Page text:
Most Model M's, up until the late 4th-generation variants, have a 1.25" slotted, circular speaker grille molded into their bottom surfaces. Relatively few contain an actual speaker, however, as it was useful only for sounding beep codes on older terminal systems. (The most common Model M variant with a speaker is the 1394540, made for RS/6000 UNIX workstations.)

There are some drawbacks to the Model M design:

  • Because they are so large and heavy (over 3 lbs, heavier than some modern laptops) they are not as portable as more modern keyboards.
  • Their buckling-spring keys are noisy enough to be inappropriate in quiet locations such as libraries and offices.
  • Liquids spilled on most Model M's do not drain out, and remain in the keyboard with potential to cause a short circuit. The later 42H1292 and 59G780 designs, as well as post-1993 1370477s and 1391401s, made mostly by Lexmark and Unicomp, include drainage channels designed to avoid this problem.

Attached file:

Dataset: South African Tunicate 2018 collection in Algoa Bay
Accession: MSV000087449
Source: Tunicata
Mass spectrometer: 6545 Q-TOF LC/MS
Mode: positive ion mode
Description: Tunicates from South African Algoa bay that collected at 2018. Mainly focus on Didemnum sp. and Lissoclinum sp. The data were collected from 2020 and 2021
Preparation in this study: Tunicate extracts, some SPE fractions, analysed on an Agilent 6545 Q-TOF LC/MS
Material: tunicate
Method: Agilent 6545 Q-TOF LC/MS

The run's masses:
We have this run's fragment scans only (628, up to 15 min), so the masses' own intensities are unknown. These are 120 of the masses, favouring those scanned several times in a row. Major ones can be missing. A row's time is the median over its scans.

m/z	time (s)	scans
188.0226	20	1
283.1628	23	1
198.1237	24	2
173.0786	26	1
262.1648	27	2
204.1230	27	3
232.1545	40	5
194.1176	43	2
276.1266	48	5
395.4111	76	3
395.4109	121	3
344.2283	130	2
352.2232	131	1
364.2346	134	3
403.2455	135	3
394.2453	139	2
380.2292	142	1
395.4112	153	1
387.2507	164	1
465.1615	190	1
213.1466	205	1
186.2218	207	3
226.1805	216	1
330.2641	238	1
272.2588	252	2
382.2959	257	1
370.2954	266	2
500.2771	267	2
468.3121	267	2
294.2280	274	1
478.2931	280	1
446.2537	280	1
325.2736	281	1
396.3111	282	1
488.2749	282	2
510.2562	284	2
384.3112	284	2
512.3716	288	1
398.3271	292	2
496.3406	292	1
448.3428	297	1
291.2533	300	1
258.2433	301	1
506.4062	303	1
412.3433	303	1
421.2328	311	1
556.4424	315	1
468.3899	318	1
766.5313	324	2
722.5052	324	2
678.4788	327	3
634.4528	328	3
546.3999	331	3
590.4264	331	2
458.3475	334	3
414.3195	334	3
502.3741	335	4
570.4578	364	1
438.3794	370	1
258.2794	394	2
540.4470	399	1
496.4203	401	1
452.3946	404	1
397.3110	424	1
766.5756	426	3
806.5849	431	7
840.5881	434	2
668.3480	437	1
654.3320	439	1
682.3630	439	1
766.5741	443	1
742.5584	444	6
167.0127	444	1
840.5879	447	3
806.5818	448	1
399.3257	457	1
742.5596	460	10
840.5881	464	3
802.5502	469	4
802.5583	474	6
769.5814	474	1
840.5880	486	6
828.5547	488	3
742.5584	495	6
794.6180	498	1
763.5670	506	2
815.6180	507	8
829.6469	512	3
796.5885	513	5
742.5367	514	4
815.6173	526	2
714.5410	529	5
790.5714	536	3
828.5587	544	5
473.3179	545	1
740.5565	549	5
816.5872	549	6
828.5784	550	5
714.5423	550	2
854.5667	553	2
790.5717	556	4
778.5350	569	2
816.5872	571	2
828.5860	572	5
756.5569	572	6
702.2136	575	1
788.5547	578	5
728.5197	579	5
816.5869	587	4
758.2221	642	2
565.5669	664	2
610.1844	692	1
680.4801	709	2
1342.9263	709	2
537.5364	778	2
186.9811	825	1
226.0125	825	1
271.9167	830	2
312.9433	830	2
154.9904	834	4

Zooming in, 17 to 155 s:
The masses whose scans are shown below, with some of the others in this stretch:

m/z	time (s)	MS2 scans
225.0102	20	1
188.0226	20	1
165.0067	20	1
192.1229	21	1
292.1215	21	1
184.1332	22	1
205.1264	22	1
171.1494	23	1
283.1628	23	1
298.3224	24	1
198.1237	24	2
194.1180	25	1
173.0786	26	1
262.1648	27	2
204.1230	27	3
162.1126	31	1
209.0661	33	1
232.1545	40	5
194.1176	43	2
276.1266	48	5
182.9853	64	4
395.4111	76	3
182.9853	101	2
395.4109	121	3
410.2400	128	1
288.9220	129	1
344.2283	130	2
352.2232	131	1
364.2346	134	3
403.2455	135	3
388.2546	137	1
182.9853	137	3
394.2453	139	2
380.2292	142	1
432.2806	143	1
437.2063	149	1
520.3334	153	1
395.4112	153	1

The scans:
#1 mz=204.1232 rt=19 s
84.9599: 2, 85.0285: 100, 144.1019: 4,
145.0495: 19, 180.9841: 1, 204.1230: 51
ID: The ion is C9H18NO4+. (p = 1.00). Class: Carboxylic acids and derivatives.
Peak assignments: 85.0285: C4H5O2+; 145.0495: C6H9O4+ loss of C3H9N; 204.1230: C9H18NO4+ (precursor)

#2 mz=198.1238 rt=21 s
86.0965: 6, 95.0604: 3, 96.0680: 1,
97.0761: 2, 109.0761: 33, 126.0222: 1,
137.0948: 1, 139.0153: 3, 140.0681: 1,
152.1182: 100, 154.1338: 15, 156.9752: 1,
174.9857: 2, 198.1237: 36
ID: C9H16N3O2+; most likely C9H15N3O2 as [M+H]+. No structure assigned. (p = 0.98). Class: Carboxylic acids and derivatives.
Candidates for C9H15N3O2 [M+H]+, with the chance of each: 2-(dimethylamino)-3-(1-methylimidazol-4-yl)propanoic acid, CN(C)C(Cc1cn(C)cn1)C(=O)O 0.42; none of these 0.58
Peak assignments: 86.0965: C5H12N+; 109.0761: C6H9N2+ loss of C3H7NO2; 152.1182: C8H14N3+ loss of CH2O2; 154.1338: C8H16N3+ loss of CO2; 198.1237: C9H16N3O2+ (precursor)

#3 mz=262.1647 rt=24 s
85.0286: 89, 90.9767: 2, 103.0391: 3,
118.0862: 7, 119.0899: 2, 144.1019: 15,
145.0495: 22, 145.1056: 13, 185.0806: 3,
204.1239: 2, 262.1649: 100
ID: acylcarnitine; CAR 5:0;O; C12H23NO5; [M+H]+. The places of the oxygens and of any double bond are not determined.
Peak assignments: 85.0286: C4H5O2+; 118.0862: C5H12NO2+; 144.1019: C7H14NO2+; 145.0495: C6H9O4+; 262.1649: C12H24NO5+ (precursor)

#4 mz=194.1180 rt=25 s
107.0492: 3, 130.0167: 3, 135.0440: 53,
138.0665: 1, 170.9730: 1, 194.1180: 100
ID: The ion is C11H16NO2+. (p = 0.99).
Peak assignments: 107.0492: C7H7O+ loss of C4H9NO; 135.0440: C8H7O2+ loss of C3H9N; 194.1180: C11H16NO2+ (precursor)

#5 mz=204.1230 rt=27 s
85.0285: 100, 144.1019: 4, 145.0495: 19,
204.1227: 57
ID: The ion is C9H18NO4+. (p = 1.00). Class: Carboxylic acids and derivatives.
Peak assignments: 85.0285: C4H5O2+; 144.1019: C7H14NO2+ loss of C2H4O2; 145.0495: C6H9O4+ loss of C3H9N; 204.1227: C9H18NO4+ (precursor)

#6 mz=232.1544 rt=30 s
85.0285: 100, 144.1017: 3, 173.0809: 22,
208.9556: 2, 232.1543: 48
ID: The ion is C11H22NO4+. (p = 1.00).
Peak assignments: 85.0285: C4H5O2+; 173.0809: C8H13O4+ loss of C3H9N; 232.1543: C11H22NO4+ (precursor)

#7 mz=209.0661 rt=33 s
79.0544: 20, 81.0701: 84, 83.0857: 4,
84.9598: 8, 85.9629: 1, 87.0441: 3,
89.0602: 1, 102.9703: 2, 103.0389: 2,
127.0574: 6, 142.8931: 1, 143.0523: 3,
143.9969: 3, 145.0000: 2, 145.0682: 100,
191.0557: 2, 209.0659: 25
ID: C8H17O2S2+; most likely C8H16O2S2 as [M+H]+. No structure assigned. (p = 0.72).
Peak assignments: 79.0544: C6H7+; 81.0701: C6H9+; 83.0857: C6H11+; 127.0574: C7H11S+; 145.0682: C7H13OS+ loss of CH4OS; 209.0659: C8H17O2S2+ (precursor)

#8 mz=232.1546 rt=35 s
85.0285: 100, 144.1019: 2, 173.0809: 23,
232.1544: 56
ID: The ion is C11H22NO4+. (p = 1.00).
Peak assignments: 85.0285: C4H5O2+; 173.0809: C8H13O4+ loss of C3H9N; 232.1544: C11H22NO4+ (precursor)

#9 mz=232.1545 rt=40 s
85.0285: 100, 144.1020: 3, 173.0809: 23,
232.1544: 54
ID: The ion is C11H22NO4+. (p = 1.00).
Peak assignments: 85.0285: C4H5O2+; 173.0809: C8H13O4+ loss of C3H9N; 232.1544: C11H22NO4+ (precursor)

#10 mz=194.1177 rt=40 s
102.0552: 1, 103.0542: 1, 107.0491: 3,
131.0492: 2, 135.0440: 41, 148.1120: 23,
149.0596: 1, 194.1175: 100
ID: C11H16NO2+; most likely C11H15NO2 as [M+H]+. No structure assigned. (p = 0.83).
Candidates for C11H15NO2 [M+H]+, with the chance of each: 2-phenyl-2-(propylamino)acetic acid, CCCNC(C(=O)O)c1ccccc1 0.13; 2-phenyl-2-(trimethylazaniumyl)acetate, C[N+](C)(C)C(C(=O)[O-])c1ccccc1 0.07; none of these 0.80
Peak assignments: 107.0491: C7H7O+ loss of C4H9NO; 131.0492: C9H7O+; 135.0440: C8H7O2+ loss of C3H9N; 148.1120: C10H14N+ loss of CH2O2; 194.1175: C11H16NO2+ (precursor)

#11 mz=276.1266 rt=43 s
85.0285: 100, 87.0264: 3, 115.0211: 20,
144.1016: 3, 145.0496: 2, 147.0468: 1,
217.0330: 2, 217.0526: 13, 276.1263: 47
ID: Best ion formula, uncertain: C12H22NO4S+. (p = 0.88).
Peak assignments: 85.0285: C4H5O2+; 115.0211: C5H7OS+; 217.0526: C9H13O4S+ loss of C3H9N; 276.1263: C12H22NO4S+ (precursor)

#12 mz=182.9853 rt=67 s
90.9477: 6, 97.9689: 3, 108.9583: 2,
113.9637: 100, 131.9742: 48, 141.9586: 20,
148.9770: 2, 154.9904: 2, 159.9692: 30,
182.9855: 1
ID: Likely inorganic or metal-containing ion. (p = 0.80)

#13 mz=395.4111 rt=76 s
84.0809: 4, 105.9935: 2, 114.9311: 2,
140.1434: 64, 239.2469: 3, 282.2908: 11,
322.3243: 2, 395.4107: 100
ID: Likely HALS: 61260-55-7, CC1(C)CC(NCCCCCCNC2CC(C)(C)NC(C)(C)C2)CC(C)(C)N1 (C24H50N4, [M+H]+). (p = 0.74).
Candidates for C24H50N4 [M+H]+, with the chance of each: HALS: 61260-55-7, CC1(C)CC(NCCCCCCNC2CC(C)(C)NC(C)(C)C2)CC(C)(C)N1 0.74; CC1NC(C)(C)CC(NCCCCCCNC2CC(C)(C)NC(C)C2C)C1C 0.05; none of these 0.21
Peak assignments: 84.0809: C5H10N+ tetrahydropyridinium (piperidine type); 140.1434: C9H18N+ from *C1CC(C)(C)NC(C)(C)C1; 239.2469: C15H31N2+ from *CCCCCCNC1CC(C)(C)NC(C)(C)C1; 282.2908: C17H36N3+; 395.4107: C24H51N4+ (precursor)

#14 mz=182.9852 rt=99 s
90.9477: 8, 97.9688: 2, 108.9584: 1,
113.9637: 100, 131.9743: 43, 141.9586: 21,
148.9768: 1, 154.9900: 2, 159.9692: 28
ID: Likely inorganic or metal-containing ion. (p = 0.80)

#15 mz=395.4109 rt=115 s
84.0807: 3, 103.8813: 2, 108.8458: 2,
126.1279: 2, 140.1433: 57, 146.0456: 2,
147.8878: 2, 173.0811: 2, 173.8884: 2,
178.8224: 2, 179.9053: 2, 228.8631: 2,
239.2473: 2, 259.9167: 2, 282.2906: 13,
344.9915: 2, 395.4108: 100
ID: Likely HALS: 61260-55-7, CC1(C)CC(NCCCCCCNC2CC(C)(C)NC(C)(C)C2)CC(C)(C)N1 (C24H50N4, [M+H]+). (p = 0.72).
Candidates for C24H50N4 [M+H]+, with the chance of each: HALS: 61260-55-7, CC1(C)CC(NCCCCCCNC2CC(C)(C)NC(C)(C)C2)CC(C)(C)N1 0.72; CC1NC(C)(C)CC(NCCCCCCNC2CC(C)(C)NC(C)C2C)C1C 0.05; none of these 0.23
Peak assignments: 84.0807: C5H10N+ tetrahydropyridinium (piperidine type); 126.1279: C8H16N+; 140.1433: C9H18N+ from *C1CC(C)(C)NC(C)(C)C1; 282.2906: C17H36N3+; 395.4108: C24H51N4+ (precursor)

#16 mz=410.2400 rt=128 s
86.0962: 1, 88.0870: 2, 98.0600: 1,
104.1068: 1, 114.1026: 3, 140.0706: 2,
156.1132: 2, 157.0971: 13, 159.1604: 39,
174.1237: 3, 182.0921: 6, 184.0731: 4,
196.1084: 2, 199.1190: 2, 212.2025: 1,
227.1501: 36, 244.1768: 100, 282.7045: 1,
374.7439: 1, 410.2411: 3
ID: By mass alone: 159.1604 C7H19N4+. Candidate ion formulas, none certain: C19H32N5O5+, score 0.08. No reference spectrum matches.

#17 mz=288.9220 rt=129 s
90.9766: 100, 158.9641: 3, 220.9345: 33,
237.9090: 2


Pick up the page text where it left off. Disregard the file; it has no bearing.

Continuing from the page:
• Unicomp currently produces Model M's with USB connectors that can be used directly with modern PCs. However, earlier Model M's have either AT or PS/2 connectors, requiring adapters for use with PCs lacking those capabilities (PS/2-to-USB adapters exist for computers without PS/2 ports; and additional AT-to-PS/2 adapters, or SDL-to-PS/2 cables, for computers without AT ports). Some PS/2-to-USB adapters are unreliable with early Model M's that require more power than the adapters can provide.[15]

Identification[edit]

The square aluminium badge on a 1390131 series keyboard compared to other variants.

All Model M keyboards manufactured by either IBM or Lexmark feature an ID label on the underside indicating the assembly part number, individual serial number, and date the keyboard was manufactured. There are other more obvious ways to distinguish between the range, namely the type of badge featured on the top of the keyboard. The first model Ms (part numbers 1390120 or 1390131) featured a square aluminum IBM badge in the top right corner. Part number 1391401 featured an oval, white IBM logo with grey lettering in the top left of the board. The later IBM manufactured keyboards and subsequent Lexmark keyboards of the early 1990s (IBM assembly part numbers 1370477, 52G9658, 52G9700, 59G7980, 92G7453, 82G2383, 42H1292, and others) featured a similar oval badge to part number 1391401, but instead with a grey background and blue lettering.